A post-translational modification signature defines changes in soluble tau correlating with oligomerization in early stage Alzheimer's disease brain

Publikation: Beitrag in FachzeitschriftForschungsartikelBeigetragenBegutachtung


  • Ebru Ercan-Herbst - (Autor:in)
  • Jens Ehrig - , Core Facility Molekulare Bildgebung und Manipulation (Autor:in)
  • David C. Schöndorf - (Autor:in)
  • Annika Behrendt - (Autor:in)
  • Bernd Klaus - (Autor:in)
  • Borja Gomez Ramos - (Autor:in)
  • Nuria Prat Oriol - (Autor:in)
  • Christian Weber - (Autor:in)
  • Dagmar E. Ehrnhoefer - (Autor:in)


Tau is a microtubule-binding protein that can receive various post-translational modifications (PTMs) including phosphorylation, methylation, acetylation, glycosylation, nitration, sumoylation and truncation. Hyperphosphorylation of tau is linked to its aggregation and the formation of neurofibrillary tangles (NFTs), which are a hallmark of Alzheimer's disease (AD). While more than 70 phosphorylation sites have been detected previously on NFT tau, studies of oligomeric and detergent-soluble tau in human brains during the early stages of AD are lacking. Here we apply a comprehensive electrochemiluminescence ELISA assay to analyze twenty-five different PTM sites as well as tau oligomerization in control and sporadic AD brain. The samples were classified as Braak stages 0-I, II or III-IV, corresponding to the progression of microscopically detectable tau pathology throughout different brain regions. We found that soluble tau multimers are strongly increased at Braak stages III-IV in all brain regions under investigation, including the temporal cortex, which does not contain NFTs or misfolded oligomers at this stage of pathology. We additionally identified five phosphorylation sites that are specifically and consistently increased across the entorhinal cortex, hippocampus and temporal cortex in the same donors. Three of these sites correlate with tau multimerization in all three brain regions, but do not overlap with the epitopes of phospho-sensitive antibodies commonly used for the immunohistochemical detection of NFTs. Our results thus suggest that soluble multimers are characterized by a small set of specific phosphorylation events that differ from those dominating in mature NFTs. These findings shed light on early PTM changes of tau during AD pathogenesis in human brains.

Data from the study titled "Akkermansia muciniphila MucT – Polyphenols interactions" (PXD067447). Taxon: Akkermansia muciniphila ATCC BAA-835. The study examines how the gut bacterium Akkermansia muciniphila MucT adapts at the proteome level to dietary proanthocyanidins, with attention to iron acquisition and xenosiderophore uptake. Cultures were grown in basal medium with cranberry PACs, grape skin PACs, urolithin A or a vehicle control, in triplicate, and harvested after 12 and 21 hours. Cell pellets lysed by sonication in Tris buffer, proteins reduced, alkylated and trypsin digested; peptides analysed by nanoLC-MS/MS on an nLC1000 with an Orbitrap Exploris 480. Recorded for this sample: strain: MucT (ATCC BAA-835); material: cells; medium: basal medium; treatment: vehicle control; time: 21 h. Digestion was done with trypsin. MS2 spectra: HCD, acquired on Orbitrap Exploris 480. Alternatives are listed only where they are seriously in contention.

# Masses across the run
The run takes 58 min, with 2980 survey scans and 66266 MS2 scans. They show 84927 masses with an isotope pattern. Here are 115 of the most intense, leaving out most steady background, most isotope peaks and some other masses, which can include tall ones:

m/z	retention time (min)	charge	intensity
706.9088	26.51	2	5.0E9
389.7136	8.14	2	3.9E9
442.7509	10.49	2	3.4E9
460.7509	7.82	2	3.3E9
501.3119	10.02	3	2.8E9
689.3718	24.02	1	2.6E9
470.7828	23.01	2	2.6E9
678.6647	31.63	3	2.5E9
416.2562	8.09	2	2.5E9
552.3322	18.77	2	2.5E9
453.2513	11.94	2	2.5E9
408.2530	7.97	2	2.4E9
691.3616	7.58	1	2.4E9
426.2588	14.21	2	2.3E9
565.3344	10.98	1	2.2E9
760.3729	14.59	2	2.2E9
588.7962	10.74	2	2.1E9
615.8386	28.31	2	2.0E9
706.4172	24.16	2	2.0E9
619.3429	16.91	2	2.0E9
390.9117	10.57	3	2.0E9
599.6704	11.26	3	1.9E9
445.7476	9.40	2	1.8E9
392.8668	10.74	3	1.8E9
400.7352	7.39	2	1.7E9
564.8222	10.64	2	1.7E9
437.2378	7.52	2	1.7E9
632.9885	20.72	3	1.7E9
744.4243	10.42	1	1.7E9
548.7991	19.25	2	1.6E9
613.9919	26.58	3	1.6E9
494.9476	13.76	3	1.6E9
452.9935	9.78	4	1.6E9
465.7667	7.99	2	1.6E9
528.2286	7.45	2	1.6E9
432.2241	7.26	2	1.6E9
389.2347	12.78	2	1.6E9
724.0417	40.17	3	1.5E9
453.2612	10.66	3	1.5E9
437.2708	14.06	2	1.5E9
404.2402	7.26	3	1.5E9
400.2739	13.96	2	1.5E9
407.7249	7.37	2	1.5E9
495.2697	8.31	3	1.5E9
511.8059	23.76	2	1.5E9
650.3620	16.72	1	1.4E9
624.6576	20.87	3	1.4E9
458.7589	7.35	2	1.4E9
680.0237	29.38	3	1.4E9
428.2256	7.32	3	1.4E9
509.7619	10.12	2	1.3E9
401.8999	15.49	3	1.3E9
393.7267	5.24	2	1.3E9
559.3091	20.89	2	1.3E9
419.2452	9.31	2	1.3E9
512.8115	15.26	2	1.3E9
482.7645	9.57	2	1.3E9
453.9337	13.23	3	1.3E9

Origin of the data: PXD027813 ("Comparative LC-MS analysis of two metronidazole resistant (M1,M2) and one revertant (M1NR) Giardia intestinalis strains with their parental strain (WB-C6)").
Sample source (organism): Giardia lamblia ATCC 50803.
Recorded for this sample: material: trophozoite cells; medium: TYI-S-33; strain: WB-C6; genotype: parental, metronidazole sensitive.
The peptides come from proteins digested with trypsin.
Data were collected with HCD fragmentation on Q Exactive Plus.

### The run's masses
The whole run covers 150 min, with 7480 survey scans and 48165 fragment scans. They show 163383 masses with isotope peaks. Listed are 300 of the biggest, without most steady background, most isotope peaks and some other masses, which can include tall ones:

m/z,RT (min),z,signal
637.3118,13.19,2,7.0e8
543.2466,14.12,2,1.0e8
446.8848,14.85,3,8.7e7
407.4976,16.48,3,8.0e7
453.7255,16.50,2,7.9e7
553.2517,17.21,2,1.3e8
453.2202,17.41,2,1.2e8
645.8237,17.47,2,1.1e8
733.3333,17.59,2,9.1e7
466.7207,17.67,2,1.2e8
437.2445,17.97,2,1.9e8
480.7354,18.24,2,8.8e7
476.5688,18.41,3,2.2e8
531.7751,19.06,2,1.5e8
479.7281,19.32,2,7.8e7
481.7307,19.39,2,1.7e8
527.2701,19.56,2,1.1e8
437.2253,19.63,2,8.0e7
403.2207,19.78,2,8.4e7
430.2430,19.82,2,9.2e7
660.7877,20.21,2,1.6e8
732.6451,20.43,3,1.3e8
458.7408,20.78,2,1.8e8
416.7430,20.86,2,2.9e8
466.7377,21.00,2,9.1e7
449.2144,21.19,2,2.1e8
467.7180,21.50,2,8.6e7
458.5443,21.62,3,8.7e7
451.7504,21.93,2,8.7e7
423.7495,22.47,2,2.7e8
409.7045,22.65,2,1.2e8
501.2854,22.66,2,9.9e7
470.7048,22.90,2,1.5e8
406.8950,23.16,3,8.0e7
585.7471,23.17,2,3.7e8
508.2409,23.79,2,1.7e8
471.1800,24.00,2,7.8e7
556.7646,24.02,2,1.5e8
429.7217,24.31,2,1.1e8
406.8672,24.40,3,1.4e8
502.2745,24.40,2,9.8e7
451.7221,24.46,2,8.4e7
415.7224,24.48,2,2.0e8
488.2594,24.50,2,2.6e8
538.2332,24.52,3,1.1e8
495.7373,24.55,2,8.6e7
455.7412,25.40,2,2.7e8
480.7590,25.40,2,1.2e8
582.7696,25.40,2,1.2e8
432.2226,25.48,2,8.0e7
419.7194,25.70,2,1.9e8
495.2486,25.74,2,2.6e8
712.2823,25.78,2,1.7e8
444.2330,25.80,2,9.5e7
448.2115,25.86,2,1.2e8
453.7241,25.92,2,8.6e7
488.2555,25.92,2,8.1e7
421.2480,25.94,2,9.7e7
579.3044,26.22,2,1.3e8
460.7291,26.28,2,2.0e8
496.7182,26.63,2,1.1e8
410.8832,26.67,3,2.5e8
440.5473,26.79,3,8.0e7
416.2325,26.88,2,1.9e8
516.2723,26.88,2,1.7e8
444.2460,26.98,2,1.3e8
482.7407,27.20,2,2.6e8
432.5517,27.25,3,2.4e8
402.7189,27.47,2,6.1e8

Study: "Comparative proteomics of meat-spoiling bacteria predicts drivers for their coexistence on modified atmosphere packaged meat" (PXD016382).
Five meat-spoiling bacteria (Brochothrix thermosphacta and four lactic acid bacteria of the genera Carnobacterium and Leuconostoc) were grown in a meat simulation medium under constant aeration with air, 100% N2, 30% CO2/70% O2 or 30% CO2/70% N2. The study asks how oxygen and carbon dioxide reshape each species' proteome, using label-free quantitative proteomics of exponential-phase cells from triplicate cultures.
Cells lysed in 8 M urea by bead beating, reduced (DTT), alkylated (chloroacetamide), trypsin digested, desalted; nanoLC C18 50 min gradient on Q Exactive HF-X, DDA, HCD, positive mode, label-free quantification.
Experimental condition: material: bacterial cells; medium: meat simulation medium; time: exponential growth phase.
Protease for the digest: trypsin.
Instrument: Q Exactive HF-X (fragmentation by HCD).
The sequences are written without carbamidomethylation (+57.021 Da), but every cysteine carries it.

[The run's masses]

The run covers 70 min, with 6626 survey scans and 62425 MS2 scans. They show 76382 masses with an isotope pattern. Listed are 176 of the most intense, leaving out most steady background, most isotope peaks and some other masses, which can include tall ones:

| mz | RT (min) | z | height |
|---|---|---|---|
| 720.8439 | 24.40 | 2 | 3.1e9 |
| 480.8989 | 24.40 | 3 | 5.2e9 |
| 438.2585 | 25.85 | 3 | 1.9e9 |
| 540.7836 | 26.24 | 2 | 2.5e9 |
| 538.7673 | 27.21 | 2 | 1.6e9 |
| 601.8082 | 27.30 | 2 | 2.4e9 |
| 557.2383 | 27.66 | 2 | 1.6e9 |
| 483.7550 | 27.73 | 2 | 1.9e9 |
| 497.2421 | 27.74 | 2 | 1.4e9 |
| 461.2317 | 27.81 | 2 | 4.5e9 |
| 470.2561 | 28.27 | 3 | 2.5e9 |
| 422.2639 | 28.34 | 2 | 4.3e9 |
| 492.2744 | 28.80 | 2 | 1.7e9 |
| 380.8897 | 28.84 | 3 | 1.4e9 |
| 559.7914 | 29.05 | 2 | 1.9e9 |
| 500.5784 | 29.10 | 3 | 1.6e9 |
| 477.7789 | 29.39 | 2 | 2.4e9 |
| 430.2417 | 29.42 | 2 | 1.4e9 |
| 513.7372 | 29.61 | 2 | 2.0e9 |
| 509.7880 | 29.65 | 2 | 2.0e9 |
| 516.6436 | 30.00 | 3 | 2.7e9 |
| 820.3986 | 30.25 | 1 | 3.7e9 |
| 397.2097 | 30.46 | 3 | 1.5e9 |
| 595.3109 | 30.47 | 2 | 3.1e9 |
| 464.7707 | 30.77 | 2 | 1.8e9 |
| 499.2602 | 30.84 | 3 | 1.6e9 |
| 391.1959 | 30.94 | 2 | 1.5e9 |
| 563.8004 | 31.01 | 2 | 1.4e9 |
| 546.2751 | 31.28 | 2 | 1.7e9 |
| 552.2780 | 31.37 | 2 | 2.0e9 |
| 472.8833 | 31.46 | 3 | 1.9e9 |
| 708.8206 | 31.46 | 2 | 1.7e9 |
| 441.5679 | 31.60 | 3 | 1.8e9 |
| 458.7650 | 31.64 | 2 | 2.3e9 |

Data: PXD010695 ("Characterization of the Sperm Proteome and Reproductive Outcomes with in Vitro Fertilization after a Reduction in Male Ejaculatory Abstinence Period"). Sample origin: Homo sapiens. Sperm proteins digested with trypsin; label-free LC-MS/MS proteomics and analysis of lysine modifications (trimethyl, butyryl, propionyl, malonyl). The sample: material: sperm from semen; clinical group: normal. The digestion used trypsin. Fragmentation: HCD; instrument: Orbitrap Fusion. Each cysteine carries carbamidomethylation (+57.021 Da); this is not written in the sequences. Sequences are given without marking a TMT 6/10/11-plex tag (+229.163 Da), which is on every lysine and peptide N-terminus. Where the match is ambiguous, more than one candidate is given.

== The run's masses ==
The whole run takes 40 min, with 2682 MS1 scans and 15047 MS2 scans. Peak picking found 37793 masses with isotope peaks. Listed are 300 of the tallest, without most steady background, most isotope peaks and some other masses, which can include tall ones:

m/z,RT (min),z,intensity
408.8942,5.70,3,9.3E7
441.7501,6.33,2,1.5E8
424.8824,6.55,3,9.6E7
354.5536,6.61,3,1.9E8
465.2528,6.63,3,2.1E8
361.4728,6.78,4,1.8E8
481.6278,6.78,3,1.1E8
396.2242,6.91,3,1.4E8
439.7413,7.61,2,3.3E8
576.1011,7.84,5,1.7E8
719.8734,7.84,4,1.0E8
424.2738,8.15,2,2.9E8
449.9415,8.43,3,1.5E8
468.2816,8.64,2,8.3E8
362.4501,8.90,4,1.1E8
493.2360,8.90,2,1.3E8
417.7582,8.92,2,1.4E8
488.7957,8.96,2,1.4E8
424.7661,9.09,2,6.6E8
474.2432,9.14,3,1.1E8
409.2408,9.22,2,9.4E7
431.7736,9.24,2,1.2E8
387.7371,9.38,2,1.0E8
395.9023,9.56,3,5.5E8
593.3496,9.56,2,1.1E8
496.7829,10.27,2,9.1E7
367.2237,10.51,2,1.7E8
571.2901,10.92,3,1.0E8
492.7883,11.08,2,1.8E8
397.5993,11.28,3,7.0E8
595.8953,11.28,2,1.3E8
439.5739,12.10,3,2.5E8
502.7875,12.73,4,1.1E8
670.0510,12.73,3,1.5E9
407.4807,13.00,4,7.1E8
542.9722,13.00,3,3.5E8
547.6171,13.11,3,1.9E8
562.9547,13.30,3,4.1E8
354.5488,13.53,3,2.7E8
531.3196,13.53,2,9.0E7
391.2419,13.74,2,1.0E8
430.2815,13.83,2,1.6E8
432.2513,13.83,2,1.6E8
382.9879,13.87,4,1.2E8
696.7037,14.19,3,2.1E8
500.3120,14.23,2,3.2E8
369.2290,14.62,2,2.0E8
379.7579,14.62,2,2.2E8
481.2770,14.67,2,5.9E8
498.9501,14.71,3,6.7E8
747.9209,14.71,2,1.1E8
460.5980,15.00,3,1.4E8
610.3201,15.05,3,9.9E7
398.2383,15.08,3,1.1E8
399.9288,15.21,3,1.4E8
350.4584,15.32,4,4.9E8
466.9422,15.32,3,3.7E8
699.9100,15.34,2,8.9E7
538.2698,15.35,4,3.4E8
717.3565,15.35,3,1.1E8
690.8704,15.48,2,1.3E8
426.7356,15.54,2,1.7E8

FachzeitschriftActa neuropathologica communications
PublikationsstatusVeröffentlicht - 3 Dez. 2019

Externe IDs

PubMed 31796124


Ziele für nachhaltige Entwicklung


  • Alzheimer's disease, Posttranslational modifications, Tau, Tau oligomerization